The Politics of Good Intentions: History, Fear and Hypocrisy in the New World Order (Hardback)
  • The Politics of Good Intentions: History, Fear and Hypocrisy in the New World Order (Hardback)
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The Politics of Good Intentions: History, Fear and Hypocrisy in the New World Order (Hardback)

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£52.00
Hardback 224 Pages
Published: 22/01/2006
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Tony Blair has often said that he wishes history to judge the great political controversies of the early twenty-first century--above all, the actions he has undertaken in alliance with George W. Bush. This book is the first attempt to fulfill that wish, using the long history of the modern state to put the events of recent years--the war on terror, the war in Iraq, the falling out between Europe and the United States--in their proper perspective. It also dissects the way that politicians like Blair and Bush have used and abused history to justify the new world order they are creating. Many books about international politics since 9/11 contend that either everything changed or nothing changed on that fateful day. This book identifies what is new about contemporary politics but also how what is new has been exploited in ways that are all too familiar. It compares recent political events with other crises in the history of modern politics--political and intellectual, ranging from seventeenth-century England to Weimar Germany--to argue that the risks of the present crisis have been exaggerated, manipulated, and misunderstood.

David Runciman argues that there are three kinds of time at work in contemporary politics: news time, election time, and historical time. It is all too easy to get caught up in news time and election time, he writes. This book is about viewing the threats and challenges we face in real historical time.

Publisher: Princeton University Press
ISBN: 9780691125664
Number of pages: 224
Weight: 482 g
Dimensions: 235 x 152 mm


MEDIA REVIEWS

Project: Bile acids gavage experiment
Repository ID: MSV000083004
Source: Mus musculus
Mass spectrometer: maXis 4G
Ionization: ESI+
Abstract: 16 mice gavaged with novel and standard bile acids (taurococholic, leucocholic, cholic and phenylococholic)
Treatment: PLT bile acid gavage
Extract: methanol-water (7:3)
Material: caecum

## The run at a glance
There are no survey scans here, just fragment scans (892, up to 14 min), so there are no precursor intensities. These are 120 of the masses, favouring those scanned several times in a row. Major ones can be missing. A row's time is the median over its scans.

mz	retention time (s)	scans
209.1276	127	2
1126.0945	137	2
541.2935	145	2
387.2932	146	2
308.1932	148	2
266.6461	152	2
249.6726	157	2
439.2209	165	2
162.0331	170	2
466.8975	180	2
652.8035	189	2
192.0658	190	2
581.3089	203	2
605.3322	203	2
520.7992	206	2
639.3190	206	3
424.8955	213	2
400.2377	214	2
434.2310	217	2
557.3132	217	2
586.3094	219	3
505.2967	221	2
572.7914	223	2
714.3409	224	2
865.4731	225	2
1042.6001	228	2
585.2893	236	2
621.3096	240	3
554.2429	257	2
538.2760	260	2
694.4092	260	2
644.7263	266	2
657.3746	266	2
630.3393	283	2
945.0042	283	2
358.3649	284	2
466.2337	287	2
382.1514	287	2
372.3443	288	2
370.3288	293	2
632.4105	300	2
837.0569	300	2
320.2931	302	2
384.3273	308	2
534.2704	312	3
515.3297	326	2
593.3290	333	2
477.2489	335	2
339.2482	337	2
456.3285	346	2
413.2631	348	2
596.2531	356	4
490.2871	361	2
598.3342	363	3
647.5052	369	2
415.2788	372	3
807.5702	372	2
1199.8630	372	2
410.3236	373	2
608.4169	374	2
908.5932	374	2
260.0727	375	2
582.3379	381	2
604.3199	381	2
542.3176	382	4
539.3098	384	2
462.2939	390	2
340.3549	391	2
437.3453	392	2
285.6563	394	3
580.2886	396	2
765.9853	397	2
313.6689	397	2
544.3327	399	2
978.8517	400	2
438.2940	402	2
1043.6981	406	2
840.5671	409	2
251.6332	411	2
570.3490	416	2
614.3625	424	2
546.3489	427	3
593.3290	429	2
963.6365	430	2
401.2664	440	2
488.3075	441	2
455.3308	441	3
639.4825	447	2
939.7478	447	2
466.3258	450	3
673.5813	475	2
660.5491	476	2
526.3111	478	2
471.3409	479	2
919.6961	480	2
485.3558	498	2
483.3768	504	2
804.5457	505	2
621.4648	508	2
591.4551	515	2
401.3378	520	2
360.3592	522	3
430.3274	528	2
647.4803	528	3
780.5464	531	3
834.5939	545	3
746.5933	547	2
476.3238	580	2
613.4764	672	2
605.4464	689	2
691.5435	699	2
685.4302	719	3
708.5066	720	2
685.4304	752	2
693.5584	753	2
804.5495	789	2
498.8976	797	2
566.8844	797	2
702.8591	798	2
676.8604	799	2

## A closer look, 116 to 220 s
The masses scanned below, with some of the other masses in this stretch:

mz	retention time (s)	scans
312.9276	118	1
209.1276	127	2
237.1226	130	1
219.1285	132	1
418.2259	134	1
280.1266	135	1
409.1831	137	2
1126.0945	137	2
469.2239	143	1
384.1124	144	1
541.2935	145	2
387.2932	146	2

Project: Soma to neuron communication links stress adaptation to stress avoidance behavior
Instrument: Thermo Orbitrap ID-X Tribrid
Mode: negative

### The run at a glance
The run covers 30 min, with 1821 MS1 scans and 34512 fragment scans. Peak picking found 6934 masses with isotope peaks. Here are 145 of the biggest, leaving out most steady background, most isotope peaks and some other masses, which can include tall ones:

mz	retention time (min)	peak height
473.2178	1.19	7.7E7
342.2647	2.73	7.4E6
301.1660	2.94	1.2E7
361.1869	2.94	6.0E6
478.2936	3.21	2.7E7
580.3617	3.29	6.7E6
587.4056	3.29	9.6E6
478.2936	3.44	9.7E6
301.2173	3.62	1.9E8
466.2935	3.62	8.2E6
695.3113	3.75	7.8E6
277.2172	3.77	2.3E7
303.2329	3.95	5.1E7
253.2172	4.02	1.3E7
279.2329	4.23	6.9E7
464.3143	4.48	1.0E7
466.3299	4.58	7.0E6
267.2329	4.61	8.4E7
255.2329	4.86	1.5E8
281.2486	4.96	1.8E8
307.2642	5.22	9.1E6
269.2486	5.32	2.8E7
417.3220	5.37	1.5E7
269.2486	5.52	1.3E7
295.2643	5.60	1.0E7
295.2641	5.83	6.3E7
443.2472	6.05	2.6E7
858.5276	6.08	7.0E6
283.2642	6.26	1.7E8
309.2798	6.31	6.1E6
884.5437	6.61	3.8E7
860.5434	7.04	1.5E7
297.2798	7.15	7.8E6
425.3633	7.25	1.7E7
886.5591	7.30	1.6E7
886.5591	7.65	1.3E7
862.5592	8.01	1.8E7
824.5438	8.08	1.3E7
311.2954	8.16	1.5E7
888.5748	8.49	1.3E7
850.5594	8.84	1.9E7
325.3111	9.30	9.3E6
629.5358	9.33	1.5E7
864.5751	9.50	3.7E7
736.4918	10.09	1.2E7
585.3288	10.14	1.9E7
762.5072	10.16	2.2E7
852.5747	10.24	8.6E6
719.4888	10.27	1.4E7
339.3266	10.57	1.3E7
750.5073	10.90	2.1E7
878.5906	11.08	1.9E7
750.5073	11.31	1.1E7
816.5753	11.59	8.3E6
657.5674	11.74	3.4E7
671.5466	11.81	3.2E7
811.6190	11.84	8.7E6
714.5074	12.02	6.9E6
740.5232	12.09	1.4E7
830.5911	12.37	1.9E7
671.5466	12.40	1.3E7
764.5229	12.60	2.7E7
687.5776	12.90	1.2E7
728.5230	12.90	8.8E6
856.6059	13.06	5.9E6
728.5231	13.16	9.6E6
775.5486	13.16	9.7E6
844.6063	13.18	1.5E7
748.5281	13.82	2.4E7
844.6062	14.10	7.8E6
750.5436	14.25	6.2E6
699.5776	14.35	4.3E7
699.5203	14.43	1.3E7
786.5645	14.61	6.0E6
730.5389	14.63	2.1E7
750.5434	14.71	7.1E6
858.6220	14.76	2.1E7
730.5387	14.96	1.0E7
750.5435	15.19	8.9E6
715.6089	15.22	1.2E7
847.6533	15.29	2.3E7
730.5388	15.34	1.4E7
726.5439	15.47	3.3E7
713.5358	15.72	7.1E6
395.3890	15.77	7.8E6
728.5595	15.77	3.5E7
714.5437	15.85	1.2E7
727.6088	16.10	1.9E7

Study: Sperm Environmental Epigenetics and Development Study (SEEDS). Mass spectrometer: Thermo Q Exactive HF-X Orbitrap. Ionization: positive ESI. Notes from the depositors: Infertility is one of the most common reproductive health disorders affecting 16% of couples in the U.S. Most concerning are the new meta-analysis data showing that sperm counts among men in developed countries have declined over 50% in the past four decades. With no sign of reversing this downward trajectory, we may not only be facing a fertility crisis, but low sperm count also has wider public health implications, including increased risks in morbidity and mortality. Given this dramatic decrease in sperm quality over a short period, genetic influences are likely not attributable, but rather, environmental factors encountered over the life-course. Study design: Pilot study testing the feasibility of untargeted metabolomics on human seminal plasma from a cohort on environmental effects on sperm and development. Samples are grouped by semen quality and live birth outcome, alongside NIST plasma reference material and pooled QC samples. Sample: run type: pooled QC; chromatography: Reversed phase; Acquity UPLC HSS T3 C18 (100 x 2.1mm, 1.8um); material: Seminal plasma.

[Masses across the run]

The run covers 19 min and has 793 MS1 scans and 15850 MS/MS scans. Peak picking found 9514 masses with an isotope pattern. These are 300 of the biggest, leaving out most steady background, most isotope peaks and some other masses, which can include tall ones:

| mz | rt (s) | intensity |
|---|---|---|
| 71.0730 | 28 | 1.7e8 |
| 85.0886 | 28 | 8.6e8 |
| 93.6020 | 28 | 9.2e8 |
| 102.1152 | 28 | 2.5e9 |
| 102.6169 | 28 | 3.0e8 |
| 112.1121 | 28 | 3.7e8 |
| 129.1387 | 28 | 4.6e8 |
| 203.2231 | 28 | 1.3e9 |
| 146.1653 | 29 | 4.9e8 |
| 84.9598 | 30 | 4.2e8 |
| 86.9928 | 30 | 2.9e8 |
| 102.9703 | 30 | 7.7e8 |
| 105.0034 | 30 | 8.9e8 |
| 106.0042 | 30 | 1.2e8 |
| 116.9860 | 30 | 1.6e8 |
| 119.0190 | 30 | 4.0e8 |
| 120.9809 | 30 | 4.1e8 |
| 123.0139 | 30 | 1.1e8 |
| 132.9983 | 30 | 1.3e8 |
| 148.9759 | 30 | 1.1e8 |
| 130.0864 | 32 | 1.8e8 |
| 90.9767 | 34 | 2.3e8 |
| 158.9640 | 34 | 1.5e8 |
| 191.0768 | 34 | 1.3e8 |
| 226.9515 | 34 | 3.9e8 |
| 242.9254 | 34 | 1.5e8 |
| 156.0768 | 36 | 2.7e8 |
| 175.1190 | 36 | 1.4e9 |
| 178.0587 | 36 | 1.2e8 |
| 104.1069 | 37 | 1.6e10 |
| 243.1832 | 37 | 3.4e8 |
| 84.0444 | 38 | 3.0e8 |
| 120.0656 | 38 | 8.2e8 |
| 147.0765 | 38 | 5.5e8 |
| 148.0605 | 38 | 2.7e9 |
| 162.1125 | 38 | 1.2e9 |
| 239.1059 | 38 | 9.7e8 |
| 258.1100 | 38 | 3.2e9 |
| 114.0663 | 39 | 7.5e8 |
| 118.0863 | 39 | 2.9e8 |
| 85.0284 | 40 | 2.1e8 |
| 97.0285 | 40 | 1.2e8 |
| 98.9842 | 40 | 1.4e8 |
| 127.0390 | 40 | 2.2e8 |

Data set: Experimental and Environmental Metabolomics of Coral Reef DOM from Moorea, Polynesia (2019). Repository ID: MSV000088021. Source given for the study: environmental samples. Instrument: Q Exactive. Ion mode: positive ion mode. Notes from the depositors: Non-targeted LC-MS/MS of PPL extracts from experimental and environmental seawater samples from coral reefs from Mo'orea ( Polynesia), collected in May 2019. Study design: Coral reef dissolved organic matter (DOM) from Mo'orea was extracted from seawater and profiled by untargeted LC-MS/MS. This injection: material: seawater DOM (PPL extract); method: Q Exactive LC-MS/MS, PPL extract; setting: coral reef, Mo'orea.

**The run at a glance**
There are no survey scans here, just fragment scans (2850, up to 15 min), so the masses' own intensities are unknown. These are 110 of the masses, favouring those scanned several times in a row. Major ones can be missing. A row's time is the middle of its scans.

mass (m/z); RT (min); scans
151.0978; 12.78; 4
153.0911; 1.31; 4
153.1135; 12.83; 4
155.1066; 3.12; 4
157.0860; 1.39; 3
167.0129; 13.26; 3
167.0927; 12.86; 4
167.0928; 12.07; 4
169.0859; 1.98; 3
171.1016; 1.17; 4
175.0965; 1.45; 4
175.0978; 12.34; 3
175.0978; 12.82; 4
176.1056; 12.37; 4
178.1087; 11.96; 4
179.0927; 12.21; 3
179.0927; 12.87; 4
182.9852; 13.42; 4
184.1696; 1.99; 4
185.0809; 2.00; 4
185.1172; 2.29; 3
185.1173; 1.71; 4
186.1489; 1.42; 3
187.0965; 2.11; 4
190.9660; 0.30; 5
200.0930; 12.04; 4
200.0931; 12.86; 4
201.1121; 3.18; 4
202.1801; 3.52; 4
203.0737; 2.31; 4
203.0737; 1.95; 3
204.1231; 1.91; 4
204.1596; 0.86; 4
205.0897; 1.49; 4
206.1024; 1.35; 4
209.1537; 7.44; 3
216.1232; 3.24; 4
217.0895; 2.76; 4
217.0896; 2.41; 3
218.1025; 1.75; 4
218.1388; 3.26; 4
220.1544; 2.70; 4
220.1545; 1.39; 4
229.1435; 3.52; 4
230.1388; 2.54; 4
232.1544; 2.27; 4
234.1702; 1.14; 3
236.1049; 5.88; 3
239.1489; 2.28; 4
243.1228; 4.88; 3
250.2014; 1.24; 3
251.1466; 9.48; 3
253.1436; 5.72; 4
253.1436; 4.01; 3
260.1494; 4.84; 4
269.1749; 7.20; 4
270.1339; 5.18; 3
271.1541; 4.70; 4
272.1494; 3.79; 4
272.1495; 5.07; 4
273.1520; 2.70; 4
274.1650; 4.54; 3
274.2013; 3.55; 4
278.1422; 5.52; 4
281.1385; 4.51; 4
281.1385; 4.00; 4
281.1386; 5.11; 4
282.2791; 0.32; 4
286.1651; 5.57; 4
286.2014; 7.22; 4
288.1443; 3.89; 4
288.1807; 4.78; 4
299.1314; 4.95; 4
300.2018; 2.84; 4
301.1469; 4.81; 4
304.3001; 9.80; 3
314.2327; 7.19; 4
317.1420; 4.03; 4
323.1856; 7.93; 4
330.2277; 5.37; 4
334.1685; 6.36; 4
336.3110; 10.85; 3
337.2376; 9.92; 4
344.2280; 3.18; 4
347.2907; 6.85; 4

"Mr. Runciman is a keen observer of contemporary political life whose sophisticated sense of history both tempers and enlivens his often thrilling polemics. Over the course of the collection, Mr. Runciman compares the political fallout from Iraq to the Suez crisis, uses the model of Weimar Germany to explore the possibilities of Iraqi reconstruction and democracy, and borrows from thinkers like Max Weber to shed light on contemporary politics. The results are never pedantic and almost always deeply revealing."--Jason Moring, New York Observer "Runciman concludes, there is little new about the new world order. Whatever difficulties it throws up are best dealt with by going back to political basics--having strong parties, muscular parliaments, balanced constitutions, an alert judiciary and a watchful public. It is a measure of how far we have traveled from the liberal democratic norm that this comes across as a radical cry."--Alison Rowat, The Herald "The proximate cause of Tony Blair's decline is self-evident: the Iraq war and its sequel. However, as David Runciman shows in this mordant study of political hypocrisy and the misuse of history in our time, the inability to distinguish make-believe from facts, the contempt for due process and the almost willful ignorance of history that were the hallmarks of Blai"s Iraq adventure could, and should, have been detected well before it."--David Marquand, New Statesman "David Runciman provides a brilliant analysis of the contemporary politics of fear by situating the post-9/11 world within a layering of temporal periods and using the broad historical time in juxtaposition with 'election time' and 'news time'. Through such a prism the fear generated and hypocrisy of much current political discourse and justification for the pursuit of war in Iraq is dissected."--David Ryan, International Affairs "David Runciman combines the expositional clarity of a talented political journalist and commentator with the conceptual concerns, historical depth, erudition, and theoretical sophistication of a gifted scholar. The result is a lucidly and gracefully written book that usefully probes fundamental issues raised by both the terrorist attacks of 11 September 2001 and the highly dubious patterns of response associated with the political leadership of George W. Bush in the United States and Tony Blair in the United Kingdom."--Richard Falk, International History Review "This is a powerful piece, a short critique of the types of rhetorical arguments used by the creator of New Labor in his notorious 'preacher on a tank' mode. Runciman assails the use of 'new dangers' as a justification for 'new obediences,' the way that if a 'risk' is 'new,' a democratic leader need not make the normal informed balance of known risk and known freedoms, and thus the way that not taking the country to war becomes a 'risk no responsible government could afford to take.' ... Essential for understanding how he is likely to be judged when he leaves office? Sadly, absolutely."--Peter Stothard, Globe and Mail "The Politics of Good Intentions ... signals a welcome re-engagement of contemporary political thinkers with politicians' thought. We can but hope that Runciman's efforts will be reciprocated."--Political Studies Review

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